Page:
Face-to-screen learning: Seminaries go online
As Douglas Stuart’s online survey course on the Old Testament begins, the lecture hall fills with students from a previous year. He himself looks some years younger than he is now. “All right,” says the longtime professor at Gordon-Conwell Theological Seminary, “let’s talk about Exodus and covenant.” One current student watches the video of Stuart’s class in her pajamas at 9:00 in the morning, while another views the material and writes responses at 7:00 in the evening. Stuart recorded the lecture in a physical classroom, before a live class that laughed at his jokes, asked questions and made comments. But when students respond to the online lecture today, they do so by e-mail and telephone. Stuart says he has not relaxed his expectations for the course; moreover, the school’s standards remain “pretty rigorous.”
All this is possible through Semlink, a program that allows Gordon-Conwell students to complete up to a third of their degree online in self-paced courses. Some students choose to try out courses in the M.Div. program online before enrolling at the South Hamilton, Massachusetts, school. The tuition savings can certainly be significant—up to 50 percent. Online education allows students to stay in their own homes and keep their regular jobs rather than relocate to Gordon-Conwell’s campus. As if this weren’t convenience enough, students may take six months to complete a course.
Having been with the school for 42 years, Stuart is the senior member of the faculty, and he admits that he was initially skeptical about online teaching. “These methods had to be proven to my satisfaction. I’m a huge believer in residential education.”
But he has been won over. Students in the online class receive close proctoring, as well as his lectures, PowerPoint presentations and supplementary materials. He has a graduate student to help with the course, but he does all the grading himself. “This is just about as close as you can come to a classroom,” he said.
“I couldn’t have completed my master’s in education without online classes,” said Tommy Lister, who heads the distance learning program at Fuller Theological Seminary in California. Kim Parker, an M.Div. student who lives in Houston with her special-needs daughter, found online classes “critical,” because her daughter’s circumstances didn’t allow her to relocate to Fuller’s Pasadena campus. The workload was similar to that on campus, “but we were actually a closer community online,” she said. She found this especially true when she took a class about ministry to sexually exploited children. The teacher helped her cope with disturbing cases in Houston even though she led the class from her home in Thailand.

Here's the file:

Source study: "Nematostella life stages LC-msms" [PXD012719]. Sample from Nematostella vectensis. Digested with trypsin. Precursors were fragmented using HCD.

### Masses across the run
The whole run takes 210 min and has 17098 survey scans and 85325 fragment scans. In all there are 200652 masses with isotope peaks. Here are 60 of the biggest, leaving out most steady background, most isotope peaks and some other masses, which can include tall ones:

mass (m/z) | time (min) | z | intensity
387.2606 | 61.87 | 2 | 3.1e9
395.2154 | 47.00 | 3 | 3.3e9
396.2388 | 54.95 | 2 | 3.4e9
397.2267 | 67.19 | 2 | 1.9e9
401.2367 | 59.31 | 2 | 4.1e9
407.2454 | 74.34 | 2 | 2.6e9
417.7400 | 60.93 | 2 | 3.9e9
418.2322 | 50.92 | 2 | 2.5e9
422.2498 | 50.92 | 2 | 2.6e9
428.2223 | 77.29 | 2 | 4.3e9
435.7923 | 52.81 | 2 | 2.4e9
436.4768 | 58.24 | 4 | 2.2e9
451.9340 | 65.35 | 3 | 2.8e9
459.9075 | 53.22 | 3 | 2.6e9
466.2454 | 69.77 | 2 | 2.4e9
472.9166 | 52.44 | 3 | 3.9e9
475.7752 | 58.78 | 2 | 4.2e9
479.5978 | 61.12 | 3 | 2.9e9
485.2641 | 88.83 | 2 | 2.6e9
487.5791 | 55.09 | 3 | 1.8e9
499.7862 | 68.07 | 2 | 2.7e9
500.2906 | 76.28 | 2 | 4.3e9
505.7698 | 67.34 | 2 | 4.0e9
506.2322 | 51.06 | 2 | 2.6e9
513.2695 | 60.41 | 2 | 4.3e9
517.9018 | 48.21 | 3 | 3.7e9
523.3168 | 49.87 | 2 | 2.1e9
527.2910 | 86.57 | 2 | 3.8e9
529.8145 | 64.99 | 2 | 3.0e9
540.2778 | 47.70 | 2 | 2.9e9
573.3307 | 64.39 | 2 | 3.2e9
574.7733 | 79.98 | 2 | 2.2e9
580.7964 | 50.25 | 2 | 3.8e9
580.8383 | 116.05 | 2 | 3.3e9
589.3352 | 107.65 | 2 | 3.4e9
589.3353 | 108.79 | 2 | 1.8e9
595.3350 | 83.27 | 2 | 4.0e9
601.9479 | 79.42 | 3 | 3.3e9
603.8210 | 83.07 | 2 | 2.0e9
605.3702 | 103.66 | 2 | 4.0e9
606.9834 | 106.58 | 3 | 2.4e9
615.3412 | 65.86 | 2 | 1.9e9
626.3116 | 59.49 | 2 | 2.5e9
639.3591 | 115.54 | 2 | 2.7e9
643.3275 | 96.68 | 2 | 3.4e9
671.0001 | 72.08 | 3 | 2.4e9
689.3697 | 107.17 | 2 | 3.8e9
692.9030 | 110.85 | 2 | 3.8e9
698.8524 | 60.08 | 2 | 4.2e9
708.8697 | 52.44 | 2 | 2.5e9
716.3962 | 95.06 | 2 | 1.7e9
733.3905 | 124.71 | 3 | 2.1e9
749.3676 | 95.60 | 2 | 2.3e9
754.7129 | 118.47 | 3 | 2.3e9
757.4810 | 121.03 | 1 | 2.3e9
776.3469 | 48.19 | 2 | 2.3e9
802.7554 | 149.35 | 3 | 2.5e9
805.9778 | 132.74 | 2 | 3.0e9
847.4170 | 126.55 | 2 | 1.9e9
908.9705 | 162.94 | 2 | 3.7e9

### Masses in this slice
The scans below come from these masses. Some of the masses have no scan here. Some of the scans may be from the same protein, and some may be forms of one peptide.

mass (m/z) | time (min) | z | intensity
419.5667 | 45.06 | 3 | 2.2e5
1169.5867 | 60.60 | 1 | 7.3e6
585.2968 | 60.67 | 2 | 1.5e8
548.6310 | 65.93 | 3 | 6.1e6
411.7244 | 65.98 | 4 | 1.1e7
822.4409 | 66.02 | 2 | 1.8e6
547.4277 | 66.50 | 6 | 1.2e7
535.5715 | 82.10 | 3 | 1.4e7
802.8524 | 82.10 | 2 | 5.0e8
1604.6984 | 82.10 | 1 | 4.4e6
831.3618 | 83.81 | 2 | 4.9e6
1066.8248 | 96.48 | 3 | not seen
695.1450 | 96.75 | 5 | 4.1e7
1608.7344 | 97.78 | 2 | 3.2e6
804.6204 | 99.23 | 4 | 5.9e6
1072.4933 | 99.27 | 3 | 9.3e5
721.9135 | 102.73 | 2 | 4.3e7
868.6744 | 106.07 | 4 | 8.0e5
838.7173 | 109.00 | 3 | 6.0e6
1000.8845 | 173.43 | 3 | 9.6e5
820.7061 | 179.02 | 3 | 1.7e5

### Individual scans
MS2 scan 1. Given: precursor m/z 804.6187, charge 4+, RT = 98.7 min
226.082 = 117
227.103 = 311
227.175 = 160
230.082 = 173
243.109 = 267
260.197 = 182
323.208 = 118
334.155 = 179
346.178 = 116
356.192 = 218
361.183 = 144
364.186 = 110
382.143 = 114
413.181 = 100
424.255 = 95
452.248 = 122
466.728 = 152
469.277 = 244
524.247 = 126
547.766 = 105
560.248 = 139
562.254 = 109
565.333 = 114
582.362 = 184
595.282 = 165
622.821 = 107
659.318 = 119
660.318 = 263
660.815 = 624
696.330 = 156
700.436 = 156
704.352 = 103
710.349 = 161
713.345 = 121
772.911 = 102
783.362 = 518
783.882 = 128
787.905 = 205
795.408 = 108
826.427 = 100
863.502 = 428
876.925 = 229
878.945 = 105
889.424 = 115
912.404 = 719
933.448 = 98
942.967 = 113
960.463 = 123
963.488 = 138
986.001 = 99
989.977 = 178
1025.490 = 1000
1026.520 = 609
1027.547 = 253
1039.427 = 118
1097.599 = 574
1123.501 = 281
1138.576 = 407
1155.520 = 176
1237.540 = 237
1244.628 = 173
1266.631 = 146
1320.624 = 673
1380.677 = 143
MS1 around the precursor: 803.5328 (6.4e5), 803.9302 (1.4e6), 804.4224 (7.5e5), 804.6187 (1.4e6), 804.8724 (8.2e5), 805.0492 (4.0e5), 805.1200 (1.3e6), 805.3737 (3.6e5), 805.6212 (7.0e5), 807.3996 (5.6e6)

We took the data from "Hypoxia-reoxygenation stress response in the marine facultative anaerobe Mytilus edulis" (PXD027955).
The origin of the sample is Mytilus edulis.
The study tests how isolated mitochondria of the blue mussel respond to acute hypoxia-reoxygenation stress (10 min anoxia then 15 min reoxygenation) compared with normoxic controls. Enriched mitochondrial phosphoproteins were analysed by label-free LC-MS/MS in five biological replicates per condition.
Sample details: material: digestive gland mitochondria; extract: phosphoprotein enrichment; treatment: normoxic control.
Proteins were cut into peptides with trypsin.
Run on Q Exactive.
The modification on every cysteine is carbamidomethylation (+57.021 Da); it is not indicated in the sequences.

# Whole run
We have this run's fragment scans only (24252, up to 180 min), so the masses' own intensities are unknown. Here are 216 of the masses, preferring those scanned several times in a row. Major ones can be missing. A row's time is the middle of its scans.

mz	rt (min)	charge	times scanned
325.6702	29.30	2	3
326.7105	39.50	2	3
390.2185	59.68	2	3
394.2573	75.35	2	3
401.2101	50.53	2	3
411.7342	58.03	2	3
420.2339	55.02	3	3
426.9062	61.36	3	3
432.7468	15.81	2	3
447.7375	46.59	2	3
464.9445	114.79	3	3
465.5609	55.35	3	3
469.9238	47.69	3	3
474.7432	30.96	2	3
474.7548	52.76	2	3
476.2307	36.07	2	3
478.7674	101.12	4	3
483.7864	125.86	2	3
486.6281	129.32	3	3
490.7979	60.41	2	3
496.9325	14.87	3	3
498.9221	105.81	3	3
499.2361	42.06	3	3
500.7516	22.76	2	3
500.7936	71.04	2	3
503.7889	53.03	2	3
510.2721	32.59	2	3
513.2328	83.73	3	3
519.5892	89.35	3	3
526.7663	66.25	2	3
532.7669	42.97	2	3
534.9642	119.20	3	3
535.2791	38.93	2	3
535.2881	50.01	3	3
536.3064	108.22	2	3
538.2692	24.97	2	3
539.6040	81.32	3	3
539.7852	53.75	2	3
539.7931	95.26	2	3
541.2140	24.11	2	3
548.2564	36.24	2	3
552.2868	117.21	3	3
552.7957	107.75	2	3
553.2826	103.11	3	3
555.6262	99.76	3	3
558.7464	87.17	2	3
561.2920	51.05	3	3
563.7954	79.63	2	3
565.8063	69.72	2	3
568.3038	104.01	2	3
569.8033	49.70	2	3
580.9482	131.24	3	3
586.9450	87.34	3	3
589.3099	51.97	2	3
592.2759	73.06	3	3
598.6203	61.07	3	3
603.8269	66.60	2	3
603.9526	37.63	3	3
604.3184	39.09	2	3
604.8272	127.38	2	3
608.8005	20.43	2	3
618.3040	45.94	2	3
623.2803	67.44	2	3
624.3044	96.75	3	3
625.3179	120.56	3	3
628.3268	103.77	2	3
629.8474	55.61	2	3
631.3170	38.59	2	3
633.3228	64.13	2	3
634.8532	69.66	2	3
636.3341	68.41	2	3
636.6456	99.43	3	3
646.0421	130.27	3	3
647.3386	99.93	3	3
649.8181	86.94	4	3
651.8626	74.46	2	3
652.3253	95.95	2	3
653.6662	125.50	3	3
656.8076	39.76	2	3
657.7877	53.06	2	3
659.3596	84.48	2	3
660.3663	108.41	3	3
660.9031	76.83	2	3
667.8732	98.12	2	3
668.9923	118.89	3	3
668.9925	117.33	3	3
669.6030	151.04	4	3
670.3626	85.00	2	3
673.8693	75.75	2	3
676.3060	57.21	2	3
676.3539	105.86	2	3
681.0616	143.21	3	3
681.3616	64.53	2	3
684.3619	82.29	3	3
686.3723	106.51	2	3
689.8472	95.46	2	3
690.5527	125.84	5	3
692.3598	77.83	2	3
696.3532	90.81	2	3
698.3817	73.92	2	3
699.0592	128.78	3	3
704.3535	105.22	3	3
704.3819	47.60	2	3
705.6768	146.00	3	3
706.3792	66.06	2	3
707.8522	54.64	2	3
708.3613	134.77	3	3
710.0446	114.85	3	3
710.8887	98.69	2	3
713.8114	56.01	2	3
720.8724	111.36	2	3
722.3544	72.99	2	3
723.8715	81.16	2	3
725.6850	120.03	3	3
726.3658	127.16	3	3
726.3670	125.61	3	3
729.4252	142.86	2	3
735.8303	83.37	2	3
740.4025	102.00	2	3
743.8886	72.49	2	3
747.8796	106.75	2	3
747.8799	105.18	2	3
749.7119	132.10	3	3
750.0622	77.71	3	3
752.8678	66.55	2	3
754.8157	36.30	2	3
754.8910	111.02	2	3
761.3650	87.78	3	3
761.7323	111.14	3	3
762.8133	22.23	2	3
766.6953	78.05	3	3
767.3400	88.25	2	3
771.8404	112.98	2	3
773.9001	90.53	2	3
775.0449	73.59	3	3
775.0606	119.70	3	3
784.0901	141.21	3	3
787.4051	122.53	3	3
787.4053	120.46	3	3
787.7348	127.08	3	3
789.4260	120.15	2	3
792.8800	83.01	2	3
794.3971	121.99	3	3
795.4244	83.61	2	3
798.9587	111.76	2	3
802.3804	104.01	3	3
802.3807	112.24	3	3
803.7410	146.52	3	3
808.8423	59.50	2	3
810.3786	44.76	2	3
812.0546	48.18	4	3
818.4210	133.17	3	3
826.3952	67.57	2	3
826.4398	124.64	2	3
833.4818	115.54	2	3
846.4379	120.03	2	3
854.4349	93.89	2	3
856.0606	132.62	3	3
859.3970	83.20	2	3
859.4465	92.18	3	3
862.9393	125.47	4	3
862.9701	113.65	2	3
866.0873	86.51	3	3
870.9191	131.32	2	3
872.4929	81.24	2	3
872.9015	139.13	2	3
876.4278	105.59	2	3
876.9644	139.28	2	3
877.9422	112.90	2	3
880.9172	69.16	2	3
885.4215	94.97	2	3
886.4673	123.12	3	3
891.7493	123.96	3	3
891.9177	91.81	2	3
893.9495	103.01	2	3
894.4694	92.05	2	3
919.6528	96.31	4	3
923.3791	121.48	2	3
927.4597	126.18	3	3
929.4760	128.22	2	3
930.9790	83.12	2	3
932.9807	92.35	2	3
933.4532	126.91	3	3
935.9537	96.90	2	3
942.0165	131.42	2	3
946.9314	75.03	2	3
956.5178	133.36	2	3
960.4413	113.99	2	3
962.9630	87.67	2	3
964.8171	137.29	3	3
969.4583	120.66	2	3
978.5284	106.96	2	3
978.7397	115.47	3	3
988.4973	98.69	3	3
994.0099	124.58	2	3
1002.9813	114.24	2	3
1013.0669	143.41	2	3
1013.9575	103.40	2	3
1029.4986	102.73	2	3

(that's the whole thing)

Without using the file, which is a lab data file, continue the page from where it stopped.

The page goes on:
Richard Erickson of Fuller marvels that he has taught New Testament courses online to students from Rwanda, Nigeria, Uganda, South Africa, Kenya, the Netherlands, the United Kingdom, Spain, Turkey, Albania, Australia, New Zealand, Ukraine, Uzbekistan, Mexico, Brazil and Argentina. “This really serves Fuller’s mission of bringing theological education to a wider clientele that can’t come to campus,” he said, “and it brings an exciting, rich dialogue to courses. We had a Rwandan student who had lived through Hutu violence. That was an enriching perspective on what life is really like. It really made a big difference in how we read scripture.”
Whether it’s to make courses convenient for students, to present material more dynamically or to utilize a cost-cutting measure, theological education is moving online. The move wins high marks from many students and teachers. According to Dale Hale, director of distributed learning at Asbury Theological Seminary, student evaluations and graduate exit interviews confirm a high level of satisfaction. If it wasn’t for online opportunities, he said, some students would not be at Asbury.
But it’s an unsettling development for some educators and alumni. “If learning is ‘caught’ as well as ‘taught,’ it is easier to catch the spirit of a professor when the student is in his or her immediate presence,” said Jerry Blevins, a retired Presbyterian minister. “Actually being face to face with professors and classmates and the whole campus widened and deepened my appreciation of the field of theology.”
Harold Attridge of Yale Divinity School believes that certain challenges “are most forcefully posed in a community of learners who study together, who pray together, and who support one another. Communities of that sort have formed and shaped me. While distance learning may be a useful tool in an educational strategy for parts of a theological curriculum, and while it may be necessary in circumstances in which resources are scarce and students spread far, it cannot do the job on its own.”
But the idea that students will reside on a campus and be taught by resident faculty, attending classes at specified times, seems increasingly quaint. Many people today are accustomed to getting information anytime they want, on devices they carry everywhere. For two decades, students at small institutions have had access to vast resources online through subscription services like LexisNexis, JSTOR and EBSCOhost. (Students can also find substantial portions of texts for free on Google Books.)